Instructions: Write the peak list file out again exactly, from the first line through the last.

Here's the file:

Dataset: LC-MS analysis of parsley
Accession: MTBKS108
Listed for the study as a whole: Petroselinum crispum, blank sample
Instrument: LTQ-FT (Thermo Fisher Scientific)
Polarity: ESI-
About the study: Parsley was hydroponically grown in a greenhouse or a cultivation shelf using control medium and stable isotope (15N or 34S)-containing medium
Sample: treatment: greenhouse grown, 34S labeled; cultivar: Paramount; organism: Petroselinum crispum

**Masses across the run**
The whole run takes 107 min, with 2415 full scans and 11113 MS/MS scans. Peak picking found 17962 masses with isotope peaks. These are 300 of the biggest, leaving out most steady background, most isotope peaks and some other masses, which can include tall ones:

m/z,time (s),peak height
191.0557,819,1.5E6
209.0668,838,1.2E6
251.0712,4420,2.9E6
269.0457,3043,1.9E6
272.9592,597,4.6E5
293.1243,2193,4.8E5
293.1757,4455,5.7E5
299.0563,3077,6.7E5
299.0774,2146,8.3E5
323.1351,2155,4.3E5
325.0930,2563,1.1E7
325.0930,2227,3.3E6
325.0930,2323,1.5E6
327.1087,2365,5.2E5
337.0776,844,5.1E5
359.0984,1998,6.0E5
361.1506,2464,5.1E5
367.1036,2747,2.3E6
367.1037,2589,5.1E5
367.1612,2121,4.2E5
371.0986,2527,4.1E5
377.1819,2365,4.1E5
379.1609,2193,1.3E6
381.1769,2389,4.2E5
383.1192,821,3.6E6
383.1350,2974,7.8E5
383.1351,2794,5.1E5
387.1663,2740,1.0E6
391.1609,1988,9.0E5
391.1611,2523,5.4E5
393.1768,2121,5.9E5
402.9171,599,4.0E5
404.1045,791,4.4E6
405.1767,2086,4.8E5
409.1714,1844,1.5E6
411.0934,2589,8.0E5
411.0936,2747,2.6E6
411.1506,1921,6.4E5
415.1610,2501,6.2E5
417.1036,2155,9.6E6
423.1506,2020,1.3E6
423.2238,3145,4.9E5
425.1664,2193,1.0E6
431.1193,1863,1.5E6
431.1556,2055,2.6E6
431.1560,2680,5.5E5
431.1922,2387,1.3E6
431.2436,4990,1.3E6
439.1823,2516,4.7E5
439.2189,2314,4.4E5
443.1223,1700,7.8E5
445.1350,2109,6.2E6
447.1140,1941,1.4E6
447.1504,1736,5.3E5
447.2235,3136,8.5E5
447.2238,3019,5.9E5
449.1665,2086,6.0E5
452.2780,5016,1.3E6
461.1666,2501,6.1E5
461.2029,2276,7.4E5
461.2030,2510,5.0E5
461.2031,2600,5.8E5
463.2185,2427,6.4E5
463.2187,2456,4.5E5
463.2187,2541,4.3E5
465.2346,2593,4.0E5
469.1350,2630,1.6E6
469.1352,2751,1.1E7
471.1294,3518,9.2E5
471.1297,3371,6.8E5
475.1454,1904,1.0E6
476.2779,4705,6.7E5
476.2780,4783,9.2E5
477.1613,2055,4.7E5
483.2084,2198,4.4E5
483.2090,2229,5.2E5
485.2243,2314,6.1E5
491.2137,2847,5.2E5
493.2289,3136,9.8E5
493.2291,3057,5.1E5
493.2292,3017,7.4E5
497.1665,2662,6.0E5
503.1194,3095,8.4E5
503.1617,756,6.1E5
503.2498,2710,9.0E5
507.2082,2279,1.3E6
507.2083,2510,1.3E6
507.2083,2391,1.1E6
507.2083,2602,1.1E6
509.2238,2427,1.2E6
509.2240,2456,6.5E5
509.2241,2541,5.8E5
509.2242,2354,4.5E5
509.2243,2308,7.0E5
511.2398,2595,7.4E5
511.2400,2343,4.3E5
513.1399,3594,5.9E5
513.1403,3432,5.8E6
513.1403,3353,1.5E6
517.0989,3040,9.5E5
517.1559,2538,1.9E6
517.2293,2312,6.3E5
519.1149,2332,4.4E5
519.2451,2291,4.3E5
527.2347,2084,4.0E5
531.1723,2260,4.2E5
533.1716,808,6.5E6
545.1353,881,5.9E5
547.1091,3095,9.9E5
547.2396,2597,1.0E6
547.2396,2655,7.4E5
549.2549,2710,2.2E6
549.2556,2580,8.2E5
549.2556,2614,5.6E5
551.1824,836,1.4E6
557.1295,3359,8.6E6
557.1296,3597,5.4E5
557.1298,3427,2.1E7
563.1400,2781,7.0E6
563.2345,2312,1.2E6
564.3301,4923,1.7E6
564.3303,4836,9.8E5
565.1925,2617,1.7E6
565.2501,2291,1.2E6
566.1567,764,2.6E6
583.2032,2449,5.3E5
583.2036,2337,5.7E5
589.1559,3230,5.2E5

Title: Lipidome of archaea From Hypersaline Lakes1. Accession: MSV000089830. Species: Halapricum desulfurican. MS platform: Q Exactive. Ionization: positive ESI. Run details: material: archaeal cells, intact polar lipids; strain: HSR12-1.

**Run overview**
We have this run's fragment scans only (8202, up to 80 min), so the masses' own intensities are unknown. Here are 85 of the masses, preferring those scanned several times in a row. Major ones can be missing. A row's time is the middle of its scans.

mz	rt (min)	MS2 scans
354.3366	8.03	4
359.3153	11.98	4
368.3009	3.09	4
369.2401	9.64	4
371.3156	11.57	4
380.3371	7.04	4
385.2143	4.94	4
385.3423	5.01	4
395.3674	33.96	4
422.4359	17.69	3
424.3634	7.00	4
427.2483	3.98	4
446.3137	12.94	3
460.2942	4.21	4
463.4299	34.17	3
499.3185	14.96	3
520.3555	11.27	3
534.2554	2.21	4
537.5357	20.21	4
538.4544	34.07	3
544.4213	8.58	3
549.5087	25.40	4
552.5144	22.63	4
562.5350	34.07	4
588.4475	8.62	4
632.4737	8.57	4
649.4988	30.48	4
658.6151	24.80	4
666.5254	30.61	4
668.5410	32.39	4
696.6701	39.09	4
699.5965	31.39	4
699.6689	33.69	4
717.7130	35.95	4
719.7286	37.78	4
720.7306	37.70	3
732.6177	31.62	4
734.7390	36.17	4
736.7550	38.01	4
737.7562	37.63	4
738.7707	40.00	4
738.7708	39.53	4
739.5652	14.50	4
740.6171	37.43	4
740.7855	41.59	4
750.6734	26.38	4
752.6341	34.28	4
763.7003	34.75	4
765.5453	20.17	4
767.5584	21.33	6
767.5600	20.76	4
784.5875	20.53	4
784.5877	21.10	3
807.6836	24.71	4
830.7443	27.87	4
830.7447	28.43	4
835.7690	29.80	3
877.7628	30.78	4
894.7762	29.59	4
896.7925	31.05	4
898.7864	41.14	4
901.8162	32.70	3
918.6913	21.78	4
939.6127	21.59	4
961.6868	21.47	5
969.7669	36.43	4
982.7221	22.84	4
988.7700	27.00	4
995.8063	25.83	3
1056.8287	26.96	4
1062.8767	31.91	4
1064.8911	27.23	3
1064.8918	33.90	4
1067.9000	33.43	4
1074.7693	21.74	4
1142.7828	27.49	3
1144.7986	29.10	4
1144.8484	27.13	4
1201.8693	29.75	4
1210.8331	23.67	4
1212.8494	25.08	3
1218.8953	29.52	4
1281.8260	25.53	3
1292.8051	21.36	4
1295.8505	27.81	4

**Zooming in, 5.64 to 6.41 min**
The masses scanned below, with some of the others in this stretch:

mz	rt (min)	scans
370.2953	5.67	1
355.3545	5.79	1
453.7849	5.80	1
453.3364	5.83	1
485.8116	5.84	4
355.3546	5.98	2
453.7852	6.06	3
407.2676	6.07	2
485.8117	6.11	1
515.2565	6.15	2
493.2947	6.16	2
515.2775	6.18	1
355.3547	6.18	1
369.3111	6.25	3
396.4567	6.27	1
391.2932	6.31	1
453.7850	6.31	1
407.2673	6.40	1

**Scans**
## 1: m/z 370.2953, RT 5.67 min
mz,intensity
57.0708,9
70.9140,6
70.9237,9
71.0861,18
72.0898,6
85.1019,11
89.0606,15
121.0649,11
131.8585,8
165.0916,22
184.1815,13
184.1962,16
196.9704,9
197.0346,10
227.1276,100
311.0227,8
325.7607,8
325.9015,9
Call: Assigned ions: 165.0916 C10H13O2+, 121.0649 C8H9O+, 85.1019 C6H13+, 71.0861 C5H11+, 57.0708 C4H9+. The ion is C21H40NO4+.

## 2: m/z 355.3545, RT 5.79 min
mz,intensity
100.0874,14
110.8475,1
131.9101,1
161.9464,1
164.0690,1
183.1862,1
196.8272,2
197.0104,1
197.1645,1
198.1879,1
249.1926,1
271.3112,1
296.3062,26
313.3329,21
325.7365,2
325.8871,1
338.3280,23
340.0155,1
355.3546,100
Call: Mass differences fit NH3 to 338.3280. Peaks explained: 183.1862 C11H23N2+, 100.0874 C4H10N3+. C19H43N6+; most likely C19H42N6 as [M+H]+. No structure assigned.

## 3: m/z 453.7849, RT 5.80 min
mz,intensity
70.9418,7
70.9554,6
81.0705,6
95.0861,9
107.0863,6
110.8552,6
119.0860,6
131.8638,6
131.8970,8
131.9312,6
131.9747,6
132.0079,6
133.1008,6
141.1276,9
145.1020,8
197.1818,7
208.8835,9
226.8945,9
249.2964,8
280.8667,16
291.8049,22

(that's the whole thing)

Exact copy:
Dataset: LC-MS analysis of parsley
Accession: MTBKS108
Listed for the study as a whole: Petroselinum crispum, blank sample
Instrument: LTQ-FT (Thermo Fisher Scientific)
Polarity: ESI-
About the study: Parsley was hydroponically grown in a greenhouse or a cultivation shelf using control medium and stable isotope (15N or 34S)-containing medium
Sample: treatment: greenhouse grown, 34S labeled; cultivar: Paramount; organism: Petroselinum crispum

**Masses across the run**
The whole run takes 107 min, with 2415 full scans and 11113 MS/MS scans. Peak picking found 17962 masses with isotope peaks. These are 300 of the biggest, leaving out most steady background, most isotope peaks and some other masses, which can include tall ones:

m/z,time (s),peak height
191.0557,819,1.5E6
209.0668,838,1.2E6
251.0712,4420,2.9E6
269.0457,3043,1.9E6
272.9592,597,4.6E5
293.1243,2193,4.8E5
293.1757,4455,5.7E5
299.0563,3077,6.7E5
299.0774,2146,8.3E5
323.1351,2155,4.3E5
325.0930,2563,1.1E7
325.0930,2227,3.3E6
325.0930,2323,1.5E6
327.1087,2365,5.2E5
337.0776,844,5.1E5
359.0984,1998,6.0E5
361.1506,2464,5.1E5
367.1036,2747,2.3E6
367.1037,2589,5.1E5
367.1612,2121,4.2E5
371.0986,2527,4.1E5
377.1819,2365,4.1E5
379.1609,2193,1.3E6
381.1769,2389,4.2E5
383.1192,821,3.6E6
383.1350,2974,7.8E5
383.1351,2794,5.1E5
387.1663,2740,1.0E6
391.1609,1988,9.0E5
391.1611,2523,5.4E5
393.1768,2121,5.9E5
402.9171,599,4.0E5
404.1045,791,4.4E6
405.1767,2086,4.8E5
409.1714,1844,1.5E6
411.0934,2589,8.0E5
411.0936,2747,2.6E6
411.1506,1921,6.4E5
415.1610,2501,6.2E5
417.1036,2155,9.6E6
423.1506,2020,1.3E6
423.2238,3145,4.9E5
425.1664,2193,1.0E6
431.1193,1863,1.5E6
431.1556,2055,2.6E6
431.1560,2680,5.5E5
431.1922,2387,1.3E6
431.2436,4990,1.3E6
439.1823,2516,4.7E5
439.2189,2314,4.4E5
443.1223,1700,7.8E5
445.1350,2109,6.2E6
447.1140,1941,1.4E6
447.1504,1736,5.3E5
447.2235,3136,8.5E5
447.2238,3019,5.9E5
449.1665,2086,6.0E5
452.2780,5016,1.3E6
461.1666,2501,6.1E5
461.2029,2276,7.4E5
461.2030,2510,5.0E5
461.2031,2600,5.8E5
463.2185,2427,6.4E5
463.2187,2456,4.5E5
463.2187,2541,4.3E5
465.2346,2593,4.0E5
469.1350,2630,1.6E6
469.1352,2751,1.1E7
471.1294,3518,9.2E5
471.1297,3371,6.8E5
475.1454,1904,1.0E6
476.2779,4705,6.7E5
476.2780,4783,9.2E5
477.1613,2055,4.7E5
483.2084,2198,4.4E5
483.2090,2229,5.2E5
485.2243,2314,6.1E5
491.2137,2847,5.2E5
493.2289,3136,9.8E5
493.2291,3057,5.1E5
493.2292,3017,7.4E5
497.1665,2662,6.0E5
503.1194,3095,8.4E5
503.1617,756,6.1E5
503.2498,2710,9.0E5
507.2082,2279,1.3E6
507.2083,2510,1.3E6
507.2083,2391,1.1E6
507.2083,2602,1.1E6
509.2238,2427,1.2E6
509.2240,2456,6.5E5
509.2241,2541,5.8E5
509.2242,2354,4.5E5
509.2243,2308,7.0E5
511.2398,2595,7.4E5
511.2400,2343,4.3E5
513.1399,3594,5.9E5
513.1403,3432,5.8E6
513.1403,3353,1.5E6
517.0989,3040,9.5E5
517.1559,2538,1.9E6
517.2293,2312,6.3E5
519.1149,2332,4.4E5
519.2451,2291,4.3E5
527.2347,2084,4.0E5
531.1723,2260,4.2E5
533.1716,808,6.5E6
545.1353,881,5.9E5
547.1091,3095,9.9E5
547.2396,2597,1.0E6
547.2396,2655,7.4E5
549.2549,2710,2.2E6
549.2556,2580,8.2E5
549.2556,2614,5.6E5
551.1824,836,1.4E6
557.1295,3359,8.6E6
557.1296,3597,5.4E5
557.1298,3427,2.1E7
563.1400,2781,7.0E6
563.2345,2312,1.2E6
564.3301,4923,1.7E6
564.3303,4836,9.8E5
565.1925,2617,1.7E6
565.2501,2291,1.2E6
566.1567,764,2.6E6
583.2032,2449,5.3E5
583.2036,2337,5.7E5
589.1559,3230,5.2E5

Title: Lipidome of archaea From Hypersaline Lakes1. Accession: MSV000089830. Species: Halapricum desulfurican. MS platform: Q Exactive. Ionization: positive ESI. Run details: material: archaeal cells, intact polar lipids; strain: HSR12-1.

**Run overview**
We have this run's fragment scans only (8202, up to 80 min), so the masses' own intensities are unknown. Here are 85 of the masses, preferring those scanned several times in a row. Major ones can be missing. A row's time is the middle of its scans.

mz	rt (min)	MS2 scans
354.3366	8.03	4
359.3153	11.98	4
368.3009	3.09	4
369.2401	9.64	4
371.3156	11.57	4
380.3371	7.04	4
385.2143	4.94	4
385.3423	5.01	4
395.3674	33.96	4
422.4359	17.69	3
424.3634	7.00	4
427.2483	3.98	4
446.3137	12.94	3
460.2942	4.21	4
463.4299	34.17	3
499.3185	14.96	3
520.3555	11.27	3
534.2554	2.21	4
537.5357	20.21	4
538.4544	34.07	3
544.4213	8.58	3
549.5087	25.40	4
552.5144	22.63	4
562.5350	34.07	4
588.4475	8.62	4
632.4737	8.57	4
649.4988	30.48	4
658.6151	24.80	4
666.5254	30.61	4
668.5410	32.39	4
696.6701	39.09	4
699.5965	31.39	4
699.6689	33.69	4
717.7130	35.95	4
719.7286	37.78	4
720.7306	37.70	3
732.6177	31.62	4
734.7390	36.17	4
736.7550	38.01	4
737.7562	37.63	4
738.7707	40.00	4
738.7708	39.53	4
739.5652	14.50	4
740.6171	37.43	4
740.7855	41.59	4
750.6734	26.38	4
752.6341	34.28	4
763.7003	34.75	4
765.5453	20.17	4
767.5584	21.33	6
767.5600	20.76	4
784.5875	20.53	4
784.5877	21.10	3
807.6836	24.71	4
830.7443	27.87	4
830.7447	28.43	4
835.7690	29.80	3
877.7628	30.78	4
894.7762	29.59	4
896.7925	31.05	4
898.7864	41.14	4
901.8162	32.70	3
918.6913	21.78	4
939.6127	21.59	4
961.6868	21.47	5
969.7669	36.43	4
982.7221	22.84	4
988.7700	27.00	4
995.8063	25.83	3
1056.8287	26.96	4
1062.8767	31.91	4
1064.8911	27.23	3
1064.8918	33.90	4
1067.9000	33.43	4
1074.7693	21.74	4
1142.7828	27.49	3
1144.7986	29.10	4
1144.8484	27.13	4
1201.8693	29.75	4
1210.8331	23.67	4
1212.8494	25.08	3
1218.8953	29.52	4
1281.8260	25.53	3
1292.8051	21.36	4
1295.8505	27.81	4

**Zooming in, 5.64 to 6.41 min**
The masses scanned below, with some of the others in this stretch:

mz	rt (min)	scans
370.2953	5.67	1
355.3545	5.79	1
453.7849	5.80	1
453.3364	5.83	1
485.8116	5.84	4
355.3546	5.98	2
453.7852	6.06	3
407.2676	6.07	2
485.8117	6.11	1
515.2565	6.15	2
493.2947	6.16	2
515.2775	6.18	1
355.3547	6.18	1
369.3111	6.25	3
396.4567	6.27	1
391.2932	6.31	1
453.7850	6.31	1
407.2673	6.40	1

**Scans**
## 1: m/z 370.2953, RT 5.67 min
mz,intensity
57.0708,9
70.9140,6
70.9237,9
71.0861,18
72.0898,6
85.1019,11
89.0606,15
121.0649,11
131.8585,8
165.0916,22
184.1815,13
184.1962,16
196.9704,9
197.0346,10
227.1276,100
311.0227,8
325.7607,8
325.9015,9
Call: Assigned ions: 165.0916 C10H13O2+, 121.0649 C8H9O+, 85.1019 C6H13+, 71.0861 C5H11+, 57.0708 C4H9+. The ion is C21H40NO4+.

## 2: m/z 355.3545, RT 5.79 min
mz,intensity
100.0874,14
110.8475,1
131.9101,1
161.9464,1
164.0690,1
183.1862,1
196.8272,2
197.0104,1
197.1645,1
198.1879,1
249.1926,1
271.3112,1
296.3062,26
313.3329,21
325.7365,2
325.8871,1
338.3280,23
340.0155,1
355.3546,100
Call: Mass differences fit NH3 to 338.3280. Peaks explained: 183.1862 C11H23N2+, 100.0874 C4H10N3+. C19H43N6+; most likely C19H42N6 as [M+H]+. No structure assigned.

## 3: m/z 453.7849, RT 5.80 min
mz,intensity
70.9418,7
70.9554,6
81.0705,6
95.0861,9
107.0863,6
110.8552,6
119.0860,6
131.8638,6
131.8970,8
131.9312,6
131.9747,6
132.0079,6
133.1008,6
141.1276,9
145.1020,8
197.1818,7
208.8835,9
226.8945,9
249.2964,8
280.8667,16
291.8049,22